A new documentary film about the Abkhazian song continued the "Amazara" project of the WAC and the ANO "Alashara" about the intangible heritage of the Abkhaz-Abaza people. The filmmakers told the WAC information portal about the making of the film and the working process.
As part of the "Amazara" project of the World Abaza Congress and the ANO "Alashara", another film was made about the intangible heritage of the Abkhazians and Abaza. It is dedicated to the Abkhazian song. The director and screenwriter of the film was the Honored Artist of Abkhazia, head of the Samson Chanba Abkhazian Drama Theater Madina Argun.
She said that she knew about the project and became interested in it even when the first film "Amazara" was made in the Abkhazian theater about the Abkhazian dance. Then, among the topics planned within the framework of the project, she noted for herself the Abkhazian song and a little later began to work on the next film. The work on it lasted about two years with a break due to the pandemic.
The film reveals six types of folk songs. These are lullaby, heroic, labor, wedding, ritual, religious songs. The video tells about their use, that is, about exactly when the Abkhazians sang them.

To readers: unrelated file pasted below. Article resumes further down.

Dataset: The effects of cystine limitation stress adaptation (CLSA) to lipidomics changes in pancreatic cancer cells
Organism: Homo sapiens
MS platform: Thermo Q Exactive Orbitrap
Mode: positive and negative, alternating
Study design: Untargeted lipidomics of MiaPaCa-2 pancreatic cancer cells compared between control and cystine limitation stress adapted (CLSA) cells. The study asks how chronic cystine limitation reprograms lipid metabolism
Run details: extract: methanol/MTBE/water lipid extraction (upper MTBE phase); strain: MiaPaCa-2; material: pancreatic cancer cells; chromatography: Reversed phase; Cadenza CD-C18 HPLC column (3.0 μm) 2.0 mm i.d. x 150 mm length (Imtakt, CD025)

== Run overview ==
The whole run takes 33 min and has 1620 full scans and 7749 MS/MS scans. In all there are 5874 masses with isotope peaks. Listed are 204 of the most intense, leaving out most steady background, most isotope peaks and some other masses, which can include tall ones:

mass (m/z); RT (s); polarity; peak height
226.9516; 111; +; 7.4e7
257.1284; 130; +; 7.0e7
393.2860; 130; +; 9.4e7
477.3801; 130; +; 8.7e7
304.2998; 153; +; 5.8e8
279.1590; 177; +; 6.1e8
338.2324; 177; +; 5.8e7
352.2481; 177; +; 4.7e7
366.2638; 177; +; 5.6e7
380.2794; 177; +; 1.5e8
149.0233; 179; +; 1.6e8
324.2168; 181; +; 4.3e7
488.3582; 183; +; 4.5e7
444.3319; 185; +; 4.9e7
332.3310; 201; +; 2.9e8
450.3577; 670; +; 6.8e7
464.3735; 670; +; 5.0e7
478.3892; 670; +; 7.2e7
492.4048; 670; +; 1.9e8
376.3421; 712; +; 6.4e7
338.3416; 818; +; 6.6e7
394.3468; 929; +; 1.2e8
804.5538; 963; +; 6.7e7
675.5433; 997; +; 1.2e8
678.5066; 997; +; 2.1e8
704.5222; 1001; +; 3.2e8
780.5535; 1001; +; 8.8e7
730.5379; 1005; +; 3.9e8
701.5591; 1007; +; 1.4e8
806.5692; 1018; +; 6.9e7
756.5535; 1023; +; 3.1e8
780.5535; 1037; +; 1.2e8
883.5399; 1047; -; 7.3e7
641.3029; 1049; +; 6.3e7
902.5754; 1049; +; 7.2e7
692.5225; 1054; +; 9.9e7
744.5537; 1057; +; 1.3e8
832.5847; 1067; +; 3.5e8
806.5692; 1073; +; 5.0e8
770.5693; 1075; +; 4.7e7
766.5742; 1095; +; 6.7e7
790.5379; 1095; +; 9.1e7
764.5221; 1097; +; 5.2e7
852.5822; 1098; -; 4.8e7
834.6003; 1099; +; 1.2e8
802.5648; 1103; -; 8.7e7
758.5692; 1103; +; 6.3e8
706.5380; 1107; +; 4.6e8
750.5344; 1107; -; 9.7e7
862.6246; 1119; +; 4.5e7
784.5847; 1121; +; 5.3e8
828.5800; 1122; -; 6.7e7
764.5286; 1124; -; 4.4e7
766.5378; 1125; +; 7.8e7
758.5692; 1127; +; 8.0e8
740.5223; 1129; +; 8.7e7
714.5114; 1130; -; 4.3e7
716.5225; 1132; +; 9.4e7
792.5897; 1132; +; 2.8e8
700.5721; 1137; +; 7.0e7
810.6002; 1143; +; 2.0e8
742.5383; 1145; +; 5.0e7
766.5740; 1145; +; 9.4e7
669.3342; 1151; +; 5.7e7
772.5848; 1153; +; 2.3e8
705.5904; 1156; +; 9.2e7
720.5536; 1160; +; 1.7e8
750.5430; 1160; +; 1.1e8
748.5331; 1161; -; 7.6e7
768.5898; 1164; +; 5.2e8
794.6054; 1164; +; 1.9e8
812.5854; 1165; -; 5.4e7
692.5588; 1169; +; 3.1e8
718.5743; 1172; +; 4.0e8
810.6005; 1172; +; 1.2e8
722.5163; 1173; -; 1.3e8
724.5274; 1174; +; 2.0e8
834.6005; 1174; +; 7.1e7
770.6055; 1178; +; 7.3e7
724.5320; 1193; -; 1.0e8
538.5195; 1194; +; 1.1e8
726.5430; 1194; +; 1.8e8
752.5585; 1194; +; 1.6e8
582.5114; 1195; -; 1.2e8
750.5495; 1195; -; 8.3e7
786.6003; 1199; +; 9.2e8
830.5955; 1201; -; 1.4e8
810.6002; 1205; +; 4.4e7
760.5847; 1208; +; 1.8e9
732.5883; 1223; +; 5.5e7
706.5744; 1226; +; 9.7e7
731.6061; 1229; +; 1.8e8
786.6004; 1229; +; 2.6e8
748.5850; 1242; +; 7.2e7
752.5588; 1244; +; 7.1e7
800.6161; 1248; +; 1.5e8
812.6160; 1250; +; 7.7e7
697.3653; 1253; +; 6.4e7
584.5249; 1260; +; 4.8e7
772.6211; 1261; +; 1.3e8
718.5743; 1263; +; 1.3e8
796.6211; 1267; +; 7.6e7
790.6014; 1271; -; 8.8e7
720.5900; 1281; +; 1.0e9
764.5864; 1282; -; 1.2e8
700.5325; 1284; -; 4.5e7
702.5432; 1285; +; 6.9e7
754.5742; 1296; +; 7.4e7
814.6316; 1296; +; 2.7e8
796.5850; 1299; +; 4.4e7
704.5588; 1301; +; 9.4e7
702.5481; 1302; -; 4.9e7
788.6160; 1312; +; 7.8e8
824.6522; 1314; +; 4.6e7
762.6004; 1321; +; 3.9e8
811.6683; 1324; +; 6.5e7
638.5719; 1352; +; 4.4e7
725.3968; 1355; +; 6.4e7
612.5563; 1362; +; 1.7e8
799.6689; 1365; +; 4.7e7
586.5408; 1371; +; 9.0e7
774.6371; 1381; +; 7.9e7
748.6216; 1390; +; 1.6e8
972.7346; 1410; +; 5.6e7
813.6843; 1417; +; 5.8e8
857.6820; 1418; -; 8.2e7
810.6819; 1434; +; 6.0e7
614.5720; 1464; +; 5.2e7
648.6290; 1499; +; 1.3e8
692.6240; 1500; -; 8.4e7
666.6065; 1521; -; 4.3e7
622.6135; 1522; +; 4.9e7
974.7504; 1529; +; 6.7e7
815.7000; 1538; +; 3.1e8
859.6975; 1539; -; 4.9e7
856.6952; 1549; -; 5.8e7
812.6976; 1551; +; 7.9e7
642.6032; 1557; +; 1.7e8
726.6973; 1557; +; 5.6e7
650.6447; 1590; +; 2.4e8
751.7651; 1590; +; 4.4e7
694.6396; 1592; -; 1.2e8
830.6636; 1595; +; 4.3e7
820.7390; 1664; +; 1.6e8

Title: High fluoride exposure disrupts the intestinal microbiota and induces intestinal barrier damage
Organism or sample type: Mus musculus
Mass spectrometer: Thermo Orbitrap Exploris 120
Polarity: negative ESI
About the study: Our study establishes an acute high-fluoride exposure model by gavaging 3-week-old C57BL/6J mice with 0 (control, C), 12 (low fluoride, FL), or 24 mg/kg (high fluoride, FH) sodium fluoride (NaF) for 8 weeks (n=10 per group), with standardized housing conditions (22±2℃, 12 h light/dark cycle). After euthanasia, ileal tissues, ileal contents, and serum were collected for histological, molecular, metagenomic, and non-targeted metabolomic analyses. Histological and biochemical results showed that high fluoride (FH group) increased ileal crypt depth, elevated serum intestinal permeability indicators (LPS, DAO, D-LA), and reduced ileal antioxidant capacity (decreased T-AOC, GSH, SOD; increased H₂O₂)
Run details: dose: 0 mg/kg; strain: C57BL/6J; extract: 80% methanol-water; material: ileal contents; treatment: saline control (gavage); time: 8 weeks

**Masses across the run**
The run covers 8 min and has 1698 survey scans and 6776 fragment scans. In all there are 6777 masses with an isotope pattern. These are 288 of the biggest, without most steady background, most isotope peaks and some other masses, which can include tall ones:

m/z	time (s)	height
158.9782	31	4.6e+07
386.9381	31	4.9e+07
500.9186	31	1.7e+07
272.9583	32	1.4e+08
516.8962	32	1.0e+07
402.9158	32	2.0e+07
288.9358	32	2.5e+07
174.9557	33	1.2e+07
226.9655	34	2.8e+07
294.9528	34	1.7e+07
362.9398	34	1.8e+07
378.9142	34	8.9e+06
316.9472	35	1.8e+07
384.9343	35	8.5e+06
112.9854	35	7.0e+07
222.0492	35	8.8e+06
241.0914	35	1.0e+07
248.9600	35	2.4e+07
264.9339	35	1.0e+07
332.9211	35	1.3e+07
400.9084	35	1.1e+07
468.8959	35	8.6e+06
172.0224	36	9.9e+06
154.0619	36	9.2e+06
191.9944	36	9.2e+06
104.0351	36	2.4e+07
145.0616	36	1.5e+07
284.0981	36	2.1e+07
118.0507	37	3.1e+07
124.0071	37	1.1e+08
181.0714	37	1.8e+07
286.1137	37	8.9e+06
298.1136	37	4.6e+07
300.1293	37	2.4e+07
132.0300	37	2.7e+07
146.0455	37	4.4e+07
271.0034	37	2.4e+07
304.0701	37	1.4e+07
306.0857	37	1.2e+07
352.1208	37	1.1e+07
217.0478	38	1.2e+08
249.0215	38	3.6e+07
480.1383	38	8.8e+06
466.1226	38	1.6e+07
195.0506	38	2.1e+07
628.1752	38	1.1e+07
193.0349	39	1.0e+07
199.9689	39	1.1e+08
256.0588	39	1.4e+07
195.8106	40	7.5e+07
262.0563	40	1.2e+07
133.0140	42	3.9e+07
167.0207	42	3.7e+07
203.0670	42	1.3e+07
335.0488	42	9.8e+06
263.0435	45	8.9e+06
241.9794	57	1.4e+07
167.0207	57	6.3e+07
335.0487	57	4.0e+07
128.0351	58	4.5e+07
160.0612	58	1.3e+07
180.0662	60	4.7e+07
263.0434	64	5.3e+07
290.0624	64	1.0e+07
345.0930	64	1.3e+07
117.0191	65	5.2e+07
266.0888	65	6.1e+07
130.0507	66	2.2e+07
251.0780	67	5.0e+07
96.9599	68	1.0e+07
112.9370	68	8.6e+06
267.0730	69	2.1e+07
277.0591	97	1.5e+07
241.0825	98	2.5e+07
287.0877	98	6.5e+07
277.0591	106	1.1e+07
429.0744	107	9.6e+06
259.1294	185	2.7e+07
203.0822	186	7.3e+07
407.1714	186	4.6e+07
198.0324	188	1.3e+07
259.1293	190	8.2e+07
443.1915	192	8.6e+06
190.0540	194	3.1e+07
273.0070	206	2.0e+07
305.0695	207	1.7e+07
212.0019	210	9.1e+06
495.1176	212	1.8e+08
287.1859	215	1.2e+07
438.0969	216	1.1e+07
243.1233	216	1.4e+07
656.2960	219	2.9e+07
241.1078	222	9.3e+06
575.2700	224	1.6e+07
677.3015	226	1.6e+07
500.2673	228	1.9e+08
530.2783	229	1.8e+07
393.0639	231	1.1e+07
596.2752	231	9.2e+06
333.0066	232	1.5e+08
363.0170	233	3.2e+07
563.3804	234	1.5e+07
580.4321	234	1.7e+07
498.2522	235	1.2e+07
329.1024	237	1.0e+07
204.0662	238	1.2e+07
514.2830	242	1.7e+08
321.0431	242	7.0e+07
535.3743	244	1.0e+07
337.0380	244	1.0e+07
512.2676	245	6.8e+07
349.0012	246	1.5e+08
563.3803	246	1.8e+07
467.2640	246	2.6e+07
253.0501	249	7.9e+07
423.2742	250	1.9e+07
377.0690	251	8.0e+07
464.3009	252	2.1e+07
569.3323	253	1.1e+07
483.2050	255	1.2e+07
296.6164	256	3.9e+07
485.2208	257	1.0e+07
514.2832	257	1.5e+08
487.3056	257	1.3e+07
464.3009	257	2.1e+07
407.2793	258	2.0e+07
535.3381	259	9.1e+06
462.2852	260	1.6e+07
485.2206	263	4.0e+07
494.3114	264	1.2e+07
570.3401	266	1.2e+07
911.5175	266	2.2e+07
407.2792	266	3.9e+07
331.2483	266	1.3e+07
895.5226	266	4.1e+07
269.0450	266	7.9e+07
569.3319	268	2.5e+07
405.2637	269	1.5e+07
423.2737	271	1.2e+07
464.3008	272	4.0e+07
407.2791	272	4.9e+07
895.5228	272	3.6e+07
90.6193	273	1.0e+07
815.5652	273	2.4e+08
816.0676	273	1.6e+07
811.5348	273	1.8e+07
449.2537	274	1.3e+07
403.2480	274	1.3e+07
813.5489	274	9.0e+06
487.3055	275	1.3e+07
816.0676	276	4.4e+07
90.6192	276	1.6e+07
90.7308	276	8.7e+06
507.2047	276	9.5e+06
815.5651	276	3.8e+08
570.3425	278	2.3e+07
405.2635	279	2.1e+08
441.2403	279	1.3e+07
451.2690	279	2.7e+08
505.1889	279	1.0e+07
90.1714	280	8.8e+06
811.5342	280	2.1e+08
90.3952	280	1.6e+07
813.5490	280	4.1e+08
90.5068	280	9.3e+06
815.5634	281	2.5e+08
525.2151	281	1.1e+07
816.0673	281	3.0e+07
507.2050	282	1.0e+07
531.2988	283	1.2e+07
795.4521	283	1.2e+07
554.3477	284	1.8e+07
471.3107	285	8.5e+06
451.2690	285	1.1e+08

"Abkhazian songs were born for a reason, they were born by events. We have six songs in the film that go with a person from birth to death. We created a scenario about the life of an Abkhazian. Life begins with a lullaby, from the birth of a person, and at the end he comes to God, and the religious song "Анцәа рашәа" (translated from Abkhazian as "song of the gods" - ed.), Madina Argun explained.
Harmony of goals and creativity
The director said that from the very beginning of the work on the film, she attached great importance to the target audience, asking questions: who is the audience of the film, what are their expectations?
"I wanted to expand the audience, and, first of all, I thought about young people in order to raise their interest in our national culture, in songs," Argun said.
She did a lot of research work, read books by famous musicologists and historians: Aida Ashkharua, Shalva Inal-ipa, Georgy Dzidzaria and others. The result of two months of preparation for filming was an 18-page script. Madina Argun thought over the dramaturgy of the video: thus, the film became not only informative, but also artistic.
Therefore, the material of the film is united by the story of a certain girl-traveler (played by Nina Nachkebia), whose path begins at the sea and ends in the mountains, and who tells about another song in the frame. According to the director, this is a kind of "artistic stand-up correspondent." The off-screen voice belongs to the honored artist of Abkhazia Roman Sabua.